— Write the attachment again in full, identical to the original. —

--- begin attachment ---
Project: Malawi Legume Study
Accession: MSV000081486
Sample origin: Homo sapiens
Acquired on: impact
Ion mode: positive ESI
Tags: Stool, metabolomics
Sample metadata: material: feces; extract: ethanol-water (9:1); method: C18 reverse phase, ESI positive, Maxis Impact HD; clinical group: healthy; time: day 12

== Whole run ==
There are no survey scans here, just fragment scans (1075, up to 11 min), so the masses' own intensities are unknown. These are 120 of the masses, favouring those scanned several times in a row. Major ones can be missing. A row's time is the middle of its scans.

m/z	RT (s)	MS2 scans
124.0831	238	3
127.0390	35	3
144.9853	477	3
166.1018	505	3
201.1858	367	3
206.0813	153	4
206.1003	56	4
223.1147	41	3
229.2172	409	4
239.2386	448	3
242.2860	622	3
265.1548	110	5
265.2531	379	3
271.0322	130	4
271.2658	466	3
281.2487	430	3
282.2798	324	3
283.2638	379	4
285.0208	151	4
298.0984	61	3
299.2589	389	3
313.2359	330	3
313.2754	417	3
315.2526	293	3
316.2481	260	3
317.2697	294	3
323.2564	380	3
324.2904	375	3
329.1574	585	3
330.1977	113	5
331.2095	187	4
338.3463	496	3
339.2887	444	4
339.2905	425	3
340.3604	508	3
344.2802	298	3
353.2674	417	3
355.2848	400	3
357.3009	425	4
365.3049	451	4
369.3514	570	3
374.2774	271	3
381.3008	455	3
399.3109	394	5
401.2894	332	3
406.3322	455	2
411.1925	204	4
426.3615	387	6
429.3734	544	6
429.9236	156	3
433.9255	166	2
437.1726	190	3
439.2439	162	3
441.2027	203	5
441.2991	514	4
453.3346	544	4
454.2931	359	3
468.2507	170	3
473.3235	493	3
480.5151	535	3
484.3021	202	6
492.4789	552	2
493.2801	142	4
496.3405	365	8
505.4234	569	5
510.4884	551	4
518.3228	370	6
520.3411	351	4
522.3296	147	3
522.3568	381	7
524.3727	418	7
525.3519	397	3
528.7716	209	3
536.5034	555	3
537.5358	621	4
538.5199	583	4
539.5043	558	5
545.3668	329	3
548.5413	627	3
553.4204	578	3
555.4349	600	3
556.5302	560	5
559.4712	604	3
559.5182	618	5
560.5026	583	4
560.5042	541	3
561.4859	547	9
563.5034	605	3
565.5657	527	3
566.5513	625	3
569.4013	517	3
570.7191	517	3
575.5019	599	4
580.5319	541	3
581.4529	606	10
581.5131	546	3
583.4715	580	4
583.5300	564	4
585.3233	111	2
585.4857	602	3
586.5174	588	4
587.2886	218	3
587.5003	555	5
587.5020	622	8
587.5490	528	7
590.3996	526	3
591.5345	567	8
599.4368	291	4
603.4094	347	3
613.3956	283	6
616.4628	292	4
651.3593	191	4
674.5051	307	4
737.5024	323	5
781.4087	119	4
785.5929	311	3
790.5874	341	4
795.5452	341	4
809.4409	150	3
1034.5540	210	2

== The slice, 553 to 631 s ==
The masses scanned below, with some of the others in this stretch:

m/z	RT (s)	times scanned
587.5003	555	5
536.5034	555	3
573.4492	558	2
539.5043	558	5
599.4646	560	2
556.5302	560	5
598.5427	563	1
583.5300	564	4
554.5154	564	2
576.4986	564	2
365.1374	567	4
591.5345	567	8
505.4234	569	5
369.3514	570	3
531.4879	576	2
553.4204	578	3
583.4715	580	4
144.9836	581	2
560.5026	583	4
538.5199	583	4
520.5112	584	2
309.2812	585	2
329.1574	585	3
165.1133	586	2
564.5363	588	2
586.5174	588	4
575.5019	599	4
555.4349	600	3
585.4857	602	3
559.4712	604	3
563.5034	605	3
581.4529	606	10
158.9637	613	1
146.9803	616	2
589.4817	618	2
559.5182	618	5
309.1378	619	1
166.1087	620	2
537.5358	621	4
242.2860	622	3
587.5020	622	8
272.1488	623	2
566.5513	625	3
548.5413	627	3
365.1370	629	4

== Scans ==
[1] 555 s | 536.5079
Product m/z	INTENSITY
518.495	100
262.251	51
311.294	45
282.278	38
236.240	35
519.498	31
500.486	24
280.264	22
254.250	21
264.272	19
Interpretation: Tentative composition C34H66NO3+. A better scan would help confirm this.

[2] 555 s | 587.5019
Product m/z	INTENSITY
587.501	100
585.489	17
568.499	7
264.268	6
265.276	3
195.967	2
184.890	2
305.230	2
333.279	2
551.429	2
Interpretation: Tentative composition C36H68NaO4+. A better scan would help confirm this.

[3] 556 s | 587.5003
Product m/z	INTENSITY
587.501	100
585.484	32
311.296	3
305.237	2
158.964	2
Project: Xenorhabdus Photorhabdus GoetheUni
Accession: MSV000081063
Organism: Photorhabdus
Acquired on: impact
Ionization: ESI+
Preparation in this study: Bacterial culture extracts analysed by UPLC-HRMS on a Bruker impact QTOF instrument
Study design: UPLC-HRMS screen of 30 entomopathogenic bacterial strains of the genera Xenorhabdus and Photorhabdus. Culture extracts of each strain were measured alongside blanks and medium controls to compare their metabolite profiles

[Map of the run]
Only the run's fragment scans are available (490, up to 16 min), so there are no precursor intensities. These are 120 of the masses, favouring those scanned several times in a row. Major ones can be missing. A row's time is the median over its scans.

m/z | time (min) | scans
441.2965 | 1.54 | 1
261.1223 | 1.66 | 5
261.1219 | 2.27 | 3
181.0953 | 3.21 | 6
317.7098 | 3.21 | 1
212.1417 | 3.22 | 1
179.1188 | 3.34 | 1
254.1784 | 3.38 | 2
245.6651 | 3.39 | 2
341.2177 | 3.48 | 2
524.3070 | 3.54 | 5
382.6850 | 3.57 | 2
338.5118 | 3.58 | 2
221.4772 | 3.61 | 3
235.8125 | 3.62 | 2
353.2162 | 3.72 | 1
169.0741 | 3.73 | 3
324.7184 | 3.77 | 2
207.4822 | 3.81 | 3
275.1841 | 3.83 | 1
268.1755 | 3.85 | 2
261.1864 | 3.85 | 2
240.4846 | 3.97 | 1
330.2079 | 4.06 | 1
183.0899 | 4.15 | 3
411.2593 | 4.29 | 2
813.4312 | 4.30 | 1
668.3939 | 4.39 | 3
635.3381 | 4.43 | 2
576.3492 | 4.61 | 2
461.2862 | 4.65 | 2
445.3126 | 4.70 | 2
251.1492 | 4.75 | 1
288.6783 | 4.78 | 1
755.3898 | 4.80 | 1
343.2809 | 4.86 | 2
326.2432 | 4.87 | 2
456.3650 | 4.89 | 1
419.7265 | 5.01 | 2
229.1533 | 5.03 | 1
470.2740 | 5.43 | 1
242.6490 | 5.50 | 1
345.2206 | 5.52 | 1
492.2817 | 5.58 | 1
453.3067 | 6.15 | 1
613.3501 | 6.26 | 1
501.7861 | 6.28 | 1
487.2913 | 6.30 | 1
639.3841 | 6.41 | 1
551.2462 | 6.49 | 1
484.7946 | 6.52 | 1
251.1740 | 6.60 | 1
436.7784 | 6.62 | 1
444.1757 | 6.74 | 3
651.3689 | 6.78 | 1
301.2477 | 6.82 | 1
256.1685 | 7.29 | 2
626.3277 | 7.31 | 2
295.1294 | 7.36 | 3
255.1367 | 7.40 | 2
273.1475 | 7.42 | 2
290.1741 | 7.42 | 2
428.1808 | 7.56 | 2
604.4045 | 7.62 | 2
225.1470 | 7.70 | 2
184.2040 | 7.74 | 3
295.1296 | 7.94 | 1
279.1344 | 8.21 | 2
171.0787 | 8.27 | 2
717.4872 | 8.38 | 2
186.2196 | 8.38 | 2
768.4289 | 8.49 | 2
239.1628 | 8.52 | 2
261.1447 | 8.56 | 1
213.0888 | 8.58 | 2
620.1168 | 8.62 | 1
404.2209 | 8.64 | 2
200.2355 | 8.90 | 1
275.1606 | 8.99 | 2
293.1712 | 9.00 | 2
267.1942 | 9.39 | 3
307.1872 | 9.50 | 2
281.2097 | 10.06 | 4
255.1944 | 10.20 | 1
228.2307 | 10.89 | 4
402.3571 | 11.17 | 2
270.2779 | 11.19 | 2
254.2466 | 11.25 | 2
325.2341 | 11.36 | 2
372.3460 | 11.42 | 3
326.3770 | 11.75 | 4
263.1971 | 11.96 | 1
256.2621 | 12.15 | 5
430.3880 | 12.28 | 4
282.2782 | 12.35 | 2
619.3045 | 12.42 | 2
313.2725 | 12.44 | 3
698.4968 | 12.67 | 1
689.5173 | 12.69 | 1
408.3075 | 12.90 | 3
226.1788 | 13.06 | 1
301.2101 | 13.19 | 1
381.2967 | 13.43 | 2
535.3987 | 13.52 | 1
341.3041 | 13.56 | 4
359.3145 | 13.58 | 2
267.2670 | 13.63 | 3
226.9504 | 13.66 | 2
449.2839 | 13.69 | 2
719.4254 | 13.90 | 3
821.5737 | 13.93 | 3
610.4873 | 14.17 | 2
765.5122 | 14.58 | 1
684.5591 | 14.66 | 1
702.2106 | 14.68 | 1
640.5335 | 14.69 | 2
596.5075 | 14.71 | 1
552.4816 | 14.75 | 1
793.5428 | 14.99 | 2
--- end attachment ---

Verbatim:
Project: Malawi Legume Study
Accession: MSV000081486
Sample origin: Homo sapiens
Acquired on: impact
Ion mode: positive ESI
Tags: Stool, metabolomics
Sample metadata: material: feces; extract: ethanol-water (9:1); method: C18 reverse phase, ESI positive, Maxis Impact HD; clinical group: healthy; time: day 12

== Whole run ==
There are no survey scans here, just fragment scans (1075, up to 11 min), so the masses' own intensities are unknown. These are 120 of the masses, favouring those scanned several times in a row. Major ones can be missing. A row's time is the middle of its scans.

m/z	RT (s)	MS2 scans
124.0831	238	3
127.0390	35	3
144.9853	477	3
166.1018	505	3
201.1858	367	3
206.0813	153	4
206.1003	56	4
223.1147	41	3
229.2172	409	4
239.2386	448	3
242.2860	622	3
265.1548	110	5
265.2531	379	3
271.0322	130	4
271.2658	466	3
281.2487	430	3
282.2798	324	3
283.2638	379	4
285.0208	151	4
298.0984	61	3
299.2589	389	3
313.2359	330	3
313.2754	417	3
315.2526	293	3
316.2481	260	3
317.2697	294	3
323.2564	380	3
324.2904	375	3
329.1574	585	3
330.1977	113	5
331.2095	187	4
338.3463	496	3
339.2887	444	4
339.2905	425	3
340.3604	508	3
344.2802	298	3
353.2674	417	3
355.2848	400	3
357.3009	425	4
365.3049	451	4
369.3514	570	3
374.2774	271	3
381.3008	455	3
399.3109	394	5
401.2894	332	3
406.3322	455	2
411.1925	204	4
426.3615	387	6
429.3734	544	6
429.9236	156	3
433.9255	166	2
437.1726	190	3
439.2439	162	3
441.2027	203	5
441.2991	514	4
453.3346	544	4
454.2931	359	3
468.2507	170	3
473.3235	493	3
480.5151	535	3
484.3021	202	6
492.4789	552	2
493.2801	142	4
496.3405	365	8
505.4234	569	5
510.4884	551	4
518.3228	370	6
520.3411	351	4
522.3296	147	3
522.3568	381	7
524.3727	418	7
525.3519	397	3
528.7716	209	3
536.5034	555	3
537.5358	621	4
538.5199	583	4
539.5043	558	5
545.3668	329	3
548.5413	627	3
553.4204	578	3
555.4349	600	3
556.5302	560	5
559.4712	604	3
559.5182	618	5
560.5026	583	4
560.5042	541	3
561.4859	547	9
563.5034	605	3
565.5657	527	3
566.5513	625	3
569.4013	517	3
570.7191	517	3
575.5019	599	4
580.5319	541	3
581.4529	606	10
581.5131	546	3
583.4715	580	4
583.5300	564	4
585.3233	111	2
585.4857	602	3
586.5174	588	4
587.2886	218	3
587.5003	555	5
587.5020	622	8
587.5490	528	7
590.3996	526	3
591.5345	567	8
599.4368	291	4
603.4094	347	3
613.3956	283	6
616.4628	292	4
651.3593	191	4
674.5051	307	4
737.5024	323	5
781.4087	119	4
785.5929	311	3
790.5874	341	4
795.5452	341	4
809.4409	150	3
1034.5540	210	2

== The slice, 553 to 631 s ==
The masses scanned below, with some of the others in this stretch:

m/z	RT (s)	times scanned
587.5003	555	5
536.5034	555	3
573.4492	558	2
539.5043	558	5
599.4646	560	2
556.5302	560	5
598.5427	563	1
583.5300	564	4
554.5154	564	2
576.4986	564	2
365.1374	567	4
591.5345	567	8
505.4234	569	5
369.3514	570	3
531.4879	576	2
553.4204	578	3
583.4715	580	4
144.9836	581	2
560.5026	583	4
538.5199	583	4
520.5112	584	2
309.2812	585	2
329.1574	585	3
165.1133	586	2
564.5363	588	2
586.5174	588	4
575.5019	599	4
555.4349	600	3
585.4857	602	3
559.4712	604	3
563.5034	605	3
581.4529	606	10
158.9637	613	1
146.9803	616	2
589.4817	618	2
559.5182	618	5
309.1378	619	1
166.1087	620	2
537.5358	621	4
242.2860	622	3
587.5020	622	8
272.1488	623	2
566.5513	625	3
548.5413	627	3
365.1370	629	4

== Scans ==
[1] 555 s | 536.5079
Product m/z	INTENSITY
518.495	100
262.251	51
311.294	45
282.278	38
236.240	35
519.498	31
500.486	24
280.264	22
254.250	21
264.272	19
Interpretation: Tentative composition C34H66NO3+. A better scan would help confirm this.

[2] 555 s | 587.5019
Product m/z	INTENSITY
587.501	100
585.489	17
568.499	7
264.268	6
265.276	3
195.967	2
184.890	2
305.230	2
333.279	2
551.429	2
Interpretation: Tentative composition C36H68NaO4+. A better scan would help confirm this.

[3] 556 s | 587.5003
Product m/z	INTENSITY
587.501	100
585.484	32
311.296	3
305.237	2
158.964	2
Project: Xenorhabdus Photorhabdus GoetheUni
Accession: MSV000081063
Organism: Photorhabdus
Acquired on: impact
Ionization: ESI+
Preparation in this study: Bacterial culture extracts analysed by UPLC-HRMS on a Bruker impact QTOF instrument
Study design: UPLC-HRMS screen of 30 entomopathogenic bacterial strains of the genera Xenorhabdus and Photorhabdus. Culture extracts of each strain were measured alongside blanks and medium controls to compare their metabolite profiles

[Map of the run]
Only the run's fragment scans are available (490, up to 16 min), so there are no precursor intensities. These are 120 of the masses, favouring those scanned several times in a row. Major ones can be missing. A row's time is the median over its scans.

m/z | time (min) | scans
441.2965 | 1.54 | 1
261.1223 | 1.66 | 5
261.1219 | 2.27 | 3
181.0953 | 3.21 | 6
317.7098 | 3.21 | 1
212.1417 | 3.22 | 1
179.1188 | 3.34 | 1
254.1784 | 3.38 | 2
245.6651 | 3.39 | 2
341.2177 | 3.48 | 2
524.3070 | 3.54 | 5
382.6850 | 3.57 | 2
338.5118 | 3.58 | 2
221.4772 | 3.61 | 3
235.8125 | 3.62 | 2
353.2162 | 3.72 | 1
169.0741 | 3.73 | 3
324.7184 | 3.77 | 2
207.4822 | 3.81 | 3
275.1841 | 3.83 | 1
268.1755 | 3.85 | 2
261.1864 | 3.85 | 2
240.4846 | 3.97 | 1
330.2079 | 4.06 | 1
183.0899 | 4.15 | 3
411.2593 | 4.29 | 2
813.4312 | 4.30 | 1
668.3939 | 4.39 | 3
635.3381 | 4.43 | 2
576.3492 | 4.61 | 2
461.2862 | 4.65 | 2
445.3126 | 4.70 | 2
251.1492 | 4.75 | 1
288.6783 | 4.78 | 1
755.3898 | 4.80 | 1
343.2809 | 4.86 | 2
326.2432 | 4.87 | 2
456.3650 | 4.89 | 1
419.7265 | 5.01 | 2
229.1533 | 5.03 | 1
470.2740 | 5.43 | 1
242.6490 | 5.50 | 1
345.2206 | 5.52 | 1
492.2817 | 5.58 | 1
453.3067 | 6.15 | 1
613.3501 | 6.26 | 1
501.7861 | 6.28 | 1
487.2913 | 6.30 | 1
639.3841 | 6.41 | 1
551.2462 | 6.49 | 1
484.7946 | 6.52 | 1
251.1740 | 6.60 | 1
436.7784 | 6.62 | 1
444.1757 | 6.74 | 3
651.3689 | 6.78 | 1
301.2477 | 6.82 | 1
256.1685 | 7.29 | 2
626.3277 | 7.31 | 2
295.1294 | 7.36 | 3
255.1367 | 7.40 | 2
273.1475 | 7.42 | 2
290.1741 | 7.42 | 2
428.1808 | 7.56 | 2
604.4045 | 7.62 | 2
225.1470 | 7.70 | 2
184.2040 | 7.74 | 3
295.1296 | 7.94 | 1
279.1344 | 8.21 | 2
171.0787 | 8.27 | 2
717.4872 | 8.38 | 2
186.2196 | 8.38 | 2
768.4289 | 8.49 | 2
239.1628 | 8.52 | 2
261.1447 | 8.56 | 1
213.0888 | 8.58 | 2
620.1168 | 8.62 | 1
404.2209 | 8.64 | 2
200.2355 | 8.90 | 1
275.1606 | 8.99 | 2
293.1712 | 9.00 | 2
267.1942 | 9.39 | 3
307.1872 | 9.50 | 2
281.2097 | 10.06 | 4
255.1944 | 10.20 | 1
228.2307 | 10.89 | 4
402.3571 | 11.17 | 2
270.2779 | 11.19 | 2
254.2466 | 11.25 | 2
325.2341 | 11.36 | 2
372.3460 | 11.42 | 3
326.3770 | 11.75 | 4
263.1971 | 11.96 | 1
256.2621 | 12.15 | 5
430.3880 | 12.28 | 4
282.2782 | 12.35 | 2
619.3045 | 12.42 | 2
313.2725 | 12.44 | 3
698.4968 | 12.67 | 1
689.5173 | 12.69 | 1
408.3075 | 12.90 | 3
226.1788 | 13.06 | 1
301.2101 | 13.19 | 1
381.2967 | 13.43 | 2
535.3987 | 13.52 | 1
341.3041 | 13.56 | 4
359.3145 | 13.58 | 2
267.2670 | 13.63 | 3
226.9504 | 13.66 | 2
449.2839 | 13.69 | 2
719.4254 | 13.90 | 3
821.5737 | 13.93 | 3
610.4873 | 14.17 | 2
765.5122 | 14.58 | 1
684.5591 | 14.66 | 1
702.2106 | 14.68 | 1
640.5335 | 14.69 | 2
596.5075 | 14.71 | 1
552.4816 | 14.75 | 1
793.5428 | 14.99 | 2